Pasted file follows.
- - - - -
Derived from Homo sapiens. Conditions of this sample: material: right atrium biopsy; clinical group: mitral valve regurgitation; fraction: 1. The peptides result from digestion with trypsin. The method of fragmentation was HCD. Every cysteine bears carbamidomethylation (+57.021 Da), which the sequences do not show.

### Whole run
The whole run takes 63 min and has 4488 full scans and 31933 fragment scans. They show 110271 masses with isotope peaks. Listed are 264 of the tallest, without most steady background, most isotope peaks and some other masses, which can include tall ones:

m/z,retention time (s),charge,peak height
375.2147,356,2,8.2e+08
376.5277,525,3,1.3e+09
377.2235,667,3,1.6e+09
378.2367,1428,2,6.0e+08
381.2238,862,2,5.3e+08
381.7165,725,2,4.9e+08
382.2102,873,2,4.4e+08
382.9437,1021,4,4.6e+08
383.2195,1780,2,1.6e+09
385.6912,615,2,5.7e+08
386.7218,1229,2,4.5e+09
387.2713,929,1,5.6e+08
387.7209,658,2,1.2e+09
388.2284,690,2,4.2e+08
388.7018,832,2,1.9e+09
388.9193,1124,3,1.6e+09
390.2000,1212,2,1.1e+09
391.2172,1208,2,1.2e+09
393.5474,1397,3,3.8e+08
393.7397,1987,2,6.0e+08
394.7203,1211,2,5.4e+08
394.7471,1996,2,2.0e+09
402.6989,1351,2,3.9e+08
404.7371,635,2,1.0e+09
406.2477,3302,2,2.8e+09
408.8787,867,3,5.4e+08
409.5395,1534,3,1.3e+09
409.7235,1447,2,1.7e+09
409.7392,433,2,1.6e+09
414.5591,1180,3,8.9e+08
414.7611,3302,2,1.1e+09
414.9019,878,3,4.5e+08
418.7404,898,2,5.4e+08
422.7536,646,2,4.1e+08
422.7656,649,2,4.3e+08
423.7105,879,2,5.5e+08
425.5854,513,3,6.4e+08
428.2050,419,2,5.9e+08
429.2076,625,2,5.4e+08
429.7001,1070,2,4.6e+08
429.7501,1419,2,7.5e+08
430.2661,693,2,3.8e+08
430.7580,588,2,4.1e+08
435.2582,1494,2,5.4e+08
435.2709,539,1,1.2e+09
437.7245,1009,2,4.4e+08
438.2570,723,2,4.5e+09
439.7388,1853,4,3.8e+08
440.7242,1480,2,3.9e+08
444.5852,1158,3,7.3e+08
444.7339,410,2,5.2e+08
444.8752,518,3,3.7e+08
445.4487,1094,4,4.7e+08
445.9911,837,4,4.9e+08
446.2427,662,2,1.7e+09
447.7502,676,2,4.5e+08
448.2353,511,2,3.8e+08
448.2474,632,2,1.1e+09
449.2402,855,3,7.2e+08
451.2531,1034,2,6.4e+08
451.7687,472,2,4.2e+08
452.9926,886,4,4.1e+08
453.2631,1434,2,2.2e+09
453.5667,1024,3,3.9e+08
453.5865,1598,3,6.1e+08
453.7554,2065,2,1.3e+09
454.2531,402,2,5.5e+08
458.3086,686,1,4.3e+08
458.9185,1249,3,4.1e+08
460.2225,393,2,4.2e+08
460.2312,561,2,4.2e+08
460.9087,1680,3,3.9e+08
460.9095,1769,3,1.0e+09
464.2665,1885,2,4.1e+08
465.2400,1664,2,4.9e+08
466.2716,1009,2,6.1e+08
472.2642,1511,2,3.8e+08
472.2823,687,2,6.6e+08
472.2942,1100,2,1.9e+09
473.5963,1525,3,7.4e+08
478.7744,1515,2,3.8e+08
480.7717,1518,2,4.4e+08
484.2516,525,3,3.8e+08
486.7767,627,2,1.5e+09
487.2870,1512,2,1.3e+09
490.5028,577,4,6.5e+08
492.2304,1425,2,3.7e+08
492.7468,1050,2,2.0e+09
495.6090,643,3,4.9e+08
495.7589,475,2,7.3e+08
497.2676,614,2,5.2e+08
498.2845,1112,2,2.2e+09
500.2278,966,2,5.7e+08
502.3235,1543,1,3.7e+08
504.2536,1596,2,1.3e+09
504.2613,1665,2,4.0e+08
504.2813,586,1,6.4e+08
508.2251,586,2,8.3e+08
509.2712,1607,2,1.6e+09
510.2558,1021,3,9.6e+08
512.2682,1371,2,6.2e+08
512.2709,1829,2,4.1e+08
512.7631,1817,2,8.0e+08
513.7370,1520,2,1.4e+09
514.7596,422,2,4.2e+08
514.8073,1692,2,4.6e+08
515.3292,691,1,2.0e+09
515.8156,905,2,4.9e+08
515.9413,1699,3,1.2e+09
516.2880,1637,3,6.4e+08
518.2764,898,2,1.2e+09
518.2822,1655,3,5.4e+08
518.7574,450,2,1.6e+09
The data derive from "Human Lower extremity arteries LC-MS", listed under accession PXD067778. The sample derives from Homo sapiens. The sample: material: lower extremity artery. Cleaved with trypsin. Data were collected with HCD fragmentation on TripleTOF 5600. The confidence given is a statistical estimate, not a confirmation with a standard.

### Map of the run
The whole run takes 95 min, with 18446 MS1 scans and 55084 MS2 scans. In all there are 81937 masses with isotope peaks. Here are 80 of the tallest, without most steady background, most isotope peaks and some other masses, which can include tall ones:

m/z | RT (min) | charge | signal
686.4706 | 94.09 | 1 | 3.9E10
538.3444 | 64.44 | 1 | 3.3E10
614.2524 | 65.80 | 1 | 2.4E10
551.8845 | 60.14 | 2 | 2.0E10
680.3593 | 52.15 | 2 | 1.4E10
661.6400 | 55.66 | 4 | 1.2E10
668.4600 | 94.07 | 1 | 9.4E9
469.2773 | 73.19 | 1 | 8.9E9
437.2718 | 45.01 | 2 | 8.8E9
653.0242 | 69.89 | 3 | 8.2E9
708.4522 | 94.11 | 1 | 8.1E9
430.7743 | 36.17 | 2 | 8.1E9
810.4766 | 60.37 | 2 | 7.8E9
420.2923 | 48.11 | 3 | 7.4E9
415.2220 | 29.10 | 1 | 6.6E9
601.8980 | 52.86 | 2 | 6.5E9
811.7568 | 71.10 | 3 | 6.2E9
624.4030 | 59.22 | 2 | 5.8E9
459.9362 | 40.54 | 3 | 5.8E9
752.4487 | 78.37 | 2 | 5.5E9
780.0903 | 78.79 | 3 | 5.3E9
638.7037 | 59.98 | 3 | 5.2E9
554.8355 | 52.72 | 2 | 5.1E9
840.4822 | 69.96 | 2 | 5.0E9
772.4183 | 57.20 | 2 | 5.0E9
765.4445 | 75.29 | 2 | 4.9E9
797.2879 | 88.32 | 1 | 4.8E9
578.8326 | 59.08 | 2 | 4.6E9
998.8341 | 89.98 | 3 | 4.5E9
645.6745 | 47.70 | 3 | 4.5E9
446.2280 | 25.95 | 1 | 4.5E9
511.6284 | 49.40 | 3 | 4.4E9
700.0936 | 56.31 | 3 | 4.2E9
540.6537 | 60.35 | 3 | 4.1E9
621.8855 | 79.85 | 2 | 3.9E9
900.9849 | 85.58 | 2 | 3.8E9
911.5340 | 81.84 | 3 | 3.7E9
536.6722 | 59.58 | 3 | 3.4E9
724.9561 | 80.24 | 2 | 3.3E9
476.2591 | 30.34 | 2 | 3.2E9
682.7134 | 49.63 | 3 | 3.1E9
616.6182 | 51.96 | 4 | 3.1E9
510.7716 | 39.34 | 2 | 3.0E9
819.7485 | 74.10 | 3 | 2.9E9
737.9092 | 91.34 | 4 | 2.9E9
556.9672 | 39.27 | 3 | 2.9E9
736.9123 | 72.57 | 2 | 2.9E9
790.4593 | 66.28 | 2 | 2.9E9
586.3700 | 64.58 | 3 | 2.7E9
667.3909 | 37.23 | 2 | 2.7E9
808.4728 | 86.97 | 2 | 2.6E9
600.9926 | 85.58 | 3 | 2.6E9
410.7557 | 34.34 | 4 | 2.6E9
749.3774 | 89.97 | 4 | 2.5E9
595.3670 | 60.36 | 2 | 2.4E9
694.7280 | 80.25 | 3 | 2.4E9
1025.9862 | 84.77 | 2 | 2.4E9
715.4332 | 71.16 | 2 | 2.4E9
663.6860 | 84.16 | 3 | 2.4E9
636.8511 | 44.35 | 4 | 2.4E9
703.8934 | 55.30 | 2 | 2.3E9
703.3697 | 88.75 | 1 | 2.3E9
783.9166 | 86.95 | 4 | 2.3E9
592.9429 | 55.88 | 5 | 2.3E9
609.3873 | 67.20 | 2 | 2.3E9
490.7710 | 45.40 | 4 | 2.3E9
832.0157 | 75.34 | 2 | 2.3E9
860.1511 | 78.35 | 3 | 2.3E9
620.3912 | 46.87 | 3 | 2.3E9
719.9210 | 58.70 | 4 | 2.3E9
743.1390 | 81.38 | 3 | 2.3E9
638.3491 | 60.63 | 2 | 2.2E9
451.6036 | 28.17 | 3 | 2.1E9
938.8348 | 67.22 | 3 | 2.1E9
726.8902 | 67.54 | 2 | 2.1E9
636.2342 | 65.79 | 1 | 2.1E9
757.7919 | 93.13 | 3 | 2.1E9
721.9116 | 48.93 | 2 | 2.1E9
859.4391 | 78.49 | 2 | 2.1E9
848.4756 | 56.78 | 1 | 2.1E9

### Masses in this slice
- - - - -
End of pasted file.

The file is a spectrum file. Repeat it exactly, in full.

Derived from Homo sapiens. Conditions of this sample: material: right atrium biopsy; clinical group: mitral valve regurgitation; fraction: 1. The peptides result from digestion with trypsin. The method of fragmentation was HCD. Every cysteine bears carbamidomethylation (+57.021 Da), which the sequences do not show.

### Whole run
The whole run takes 63 min and has 4488 full scans and 31933 fragment scans. They show 110271 masses with isotope peaks. Listed are 264 of the tallest, without most steady background, most isotope peaks and some other masses, which can include tall ones:

m/z,retention time (s),charge,peak height
375.2147,356,2,8.2e+08
376.5277,525,3,1.3e+09
377.2235,667,3,1.6e+09
378.2367,1428,2,6.0e+08
381.2238,862,2,5.3e+08
381.7165,725,2,4.9e+08
382.2102,873,2,4.4e+08
382.9437,1021,4,4.6e+08
383.2195,1780,2,1.6e+09
385.6912,615,2,5.7e+08
386.7218,1229,2,4.5e+09
387.2713,929,1,5.6e+08
387.7209,658,2,1.2e+09
388.2284,690,2,4.2e+08
388.7018,832,2,1.9e+09
388.9193,1124,3,1.6e+09
390.2000,1212,2,1.1e+09
391.2172,1208,2,1.2e+09
393.5474,1397,3,3.8e+08
393.7397,1987,2,6.0e+08
394.7203,1211,2,5.4e+08
394.7471,1996,2,2.0e+09
402.6989,1351,2,3.9e+08
404.7371,635,2,1.0e+09
406.2477,3302,2,2.8e+09
408.8787,867,3,5.4e+08
409.5395,1534,3,1.3e+09
409.7235,1447,2,1.7e+09
409.7392,433,2,1.6e+09
414.5591,1180,3,8.9e+08
414.7611,3302,2,1.1e+09
414.9019,878,3,4.5e+08
418.7404,898,2,5.4e+08
422.7536,646,2,4.1e+08
422.7656,649,2,4.3e+08
423.7105,879,2,5.5e+08
425.5854,513,3,6.4e+08
428.2050,419,2,5.9e+08
429.2076,625,2,5.4e+08
429.7001,1070,2,4.6e+08
429.7501,1419,2,7.5e+08
430.2661,693,2,3.8e+08
430.7580,588,2,4.1e+08
435.2582,1494,2,5.4e+08
435.2709,539,1,1.2e+09
437.7245,1009,2,4.4e+08
438.2570,723,2,4.5e+09
439.7388,1853,4,3.8e+08
440.7242,1480,2,3.9e+08
444.5852,1158,3,7.3e+08
444.7339,410,2,5.2e+08
444.8752,518,3,3.7e+08
445.4487,1094,4,4.7e+08
445.9911,837,4,4.9e+08
446.2427,662,2,1.7e+09
447.7502,676,2,4.5e+08
448.2353,511,2,3.8e+08
448.2474,632,2,1.1e+09
449.2402,855,3,7.2e+08
451.2531,1034,2,6.4e+08
451.7687,472,2,4.2e+08
452.9926,886,4,4.1e+08
453.2631,1434,2,2.2e+09
453.5667,1024,3,3.9e+08
453.5865,1598,3,6.1e+08
453.7554,2065,2,1.3e+09
454.2531,402,2,5.5e+08
458.3086,686,1,4.3e+08
458.9185,1249,3,4.1e+08
460.2225,393,2,4.2e+08
460.2312,561,2,4.2e+08
460.9087,1680,3,3.9e+08
460.9095,1769,3,1.0e+09
464.2665,1885,2,4.1e+08
465.2400,1664,2,4.9e+08
466.2716,1009,2,6.1e+08
472.2642,1511,2,3.8e+08
472.2823,687,2,6.6e+08
472.2942,1100,2,1.9e+09
473.5963,1525,3,7.4e+08
478.7744,1515,2,3.8e+08
480.7717,1518,2,4.4e+08
484.2516,525,3,3.8e+08
486.7767,627,2,1.5e+09
487.2870,1512,2,1.3e+09
490.5028,577,4,6.5e+08
492.2304,1425,2,3.7e+08
492.7468,1050,2,2.0e+09
495.6090,643,3,4.9e+08
495.7589,475,2,7.3e+08
497.2676,614,2,5.2e+08
498.2845,1112,2,2.2e+09
500.2278,966,2,5.7e+08
502.3235,1543,1,3.7e+08
504.2536,1596,2,1.3e+09
504.2613,1665,2,4.0e+08
504.2813,586,1,6.4e+08
508.2251,586,2,8.3e+08
509.2712,1607,2,1.6e+09
510.2558,1021,3,9.6e+08
512.2682,1371,2,6.2e+08
512.2709,1829,2,4.1e+08
512.7631,1817,2,8.0e+08
513.7370,1520,2,1.4e+09
514.7596,422,2,4.2e+08
514.8073,1692,2,4.6e+08
515.3292,691,1,2.0e+09
515.8156,905,2,4.9e+08
515.9413,1699,3,1.2e+09
516.2880,1637,3,6.4e+08
518.2764,898,2,1.2e+09
518.2822,1655,3,5.4e+08
518.7574,450,2,1.6e+09
The data derive from "Human Lower extremity arteries LC-MS", listed under accession PXD067778. The sample derives from Homo sapiens. The sample: material: lower extremity artery. Cleaved with trypsin. Data were collected with HCD fragmentation on TripleTOF 5600. The confidence given is a statistical estimate, not a confirmation with a standard.

### Map of the run
The whole run takes 95 min, with 18446 MS1 scans and 55084 MS2 scans. In all there are 81937 masses with isotope peaks. Here are 80 of the tallest, without most steady background, most isotope peaks and some other masses, which can include tall ones:

m/z | RT (min) | charge | signal
686.4706 | 94.09 | 1 | 3.9E10
538.3444 | 64.44 | 1 | 3.3E10
614.2524 | 65.80 | 1 | 2.4E10
551.8845 | 60.14 | 2 | 2.0E10
680.3593 | 52.15 | 2 | 1.4E10
661.6400 | 55.66 | 4 | 1.2E10
668.4600 | 94.07 | 1 | 9.4E9
469.2773 | 73.19 | 1 | 8.9E9
437.2718 | 45.01 | 2 | 8.8E9
653.0242 | 69.89 | 3 | 8.2E9
708.4522 | 94.11 | 1 | 8.1E9
430.7743 | 36.17 | 2 | 8.1E9
810.4766 | 60.37 | 2 | 7.8E9
420.2923 | 48.11 | 3 | 7.4E9
415.2220 | 29.10 | 1 | 6.6E9
601.8980 | 52.86 | 2 | 6.5E9
811.7568 | 71.10 | 3 | 6.2E9
624.4030 | 59.22 | 2 | 5.8E9
459.9362 | 40.54 | 3 | 5.8E9
752.4487 | 78.37 | 2 | 5.5E9
780.0903 | 78.79 | 3 | 5.3E9
638.7037 | 59.98 | 3 | 5.2E9
554.8355 | 52.72 | 2 | 5.1E9
840.4822 | 69.96 | 2 | 5.0E9
772.4183 | 57.20 | 2 | 5.0E9
765.4445 | 75.29 | 2 | 4.9E9
797.2879 | 88.32 | 1 | 4.8E9
578.8326 | 59.08 | 2 | 4.6E9
998.8341 | 89.98 | 3 | 4.5E9
645.6745 | 47.70 | 3 | 4.5E9
446.2280 | 25.95 | 1 | 4.5E9
511.6284 | 49.40 | 3 | 4.4E9
700.0936 | 56.31 | 3 | 4.2E9
540.6537 | 60.35 | 3 | 4.1E9
621.8855 | 79.85 | 2 | 3.9E9
900.9849 | 85.58 | 2 | 3.8E9
911.5340 | 81.84 | 3 | 3.7E9
536.6722 | 59.58 | 3 | 3.4E9
724.9561 | 80.24 | 2 | 3.3E9
476.2591 | 30.34 | 2 | 3.2E9
682.7134 | 49.63 | 3 | 3.1E9
616.6182 | 51.96 | 4 | 3.1E9
510.7716 | 39.34 | 2 | 3.0E9
819.7485 | 74.10 | 3 | 2.9E9
737.9092 | 91.34 | 4 | 2.9E9
556.9672 | 39.27 | 3 | 2.9E9
736.9123 | 72.57 | 2 | 2.9E9
790.4593 | 66.28 | 2 | 2.9E9
586.3700 | 64.58 | 3 | 2.7E9
667.3909 | 37.23 | 2 | 2.7E9
808.4728 | 86.97 | 2 | 2.6E9
600.9926 | 85.58 | 3 | 2.6E9
410.7557 | 34.34 | 4 | 2.6E9
749.3774 | 89.97 | 4 | 2.5E9
595.3670 | 60.36 | 2 | 2.4E9
694.7280 | 80.25 | 3 | 2.4E9
1025.9862 | 84.77 | 2 | 2.4E9
715.4332 | 71.16 | 2 | 2.4E9
663.6860 | 84.16 | 3 | 2.4E9
636.8511 | 44.35 | 4 | 2.4E9
703.8934 | 55.30 | 2 | 2.3E9
703.3697 | 88.75 | 1 | 2.3E9
783.9166 | 86.95 | 4 | 2.3E9
592.9429 | 55.88 | 5 | 2.3E9
609.3873 | 67.20 | 2 | 2.3E9
490.7710 | 45.40 | 4 | 2.3E9
832.0157 | 75.34 | 2 | 2.3E9
860.1511 | 78.35 | 3 | 2.3E9
620.3912 | 46.87 | 3 | 2.3E9
719.9210 | 58.70 | 4 | 2.3E9
743.1390 | 81.38 | 3 | 2.3E9
638.3491 | 60.63 | 2 | 2.2E9
451.6036 | 28.17 | 3 | 2.1E9
938.8348 | 67.22 | 3 | 2.1E9
726.8902 | 67.54 | 2 | 2.1E9
636.2342 | 65.79 | 1 | 2.1E9
757.7919 | 93.13 | 3 | 2.1E9
721.9116 | 48.93 | 2 | 2.1E9
859.4391 | 78.49 | 2 | 2.1E9
848.4756 | 56.78 | 1 | 2.1E9

### Masses in this slice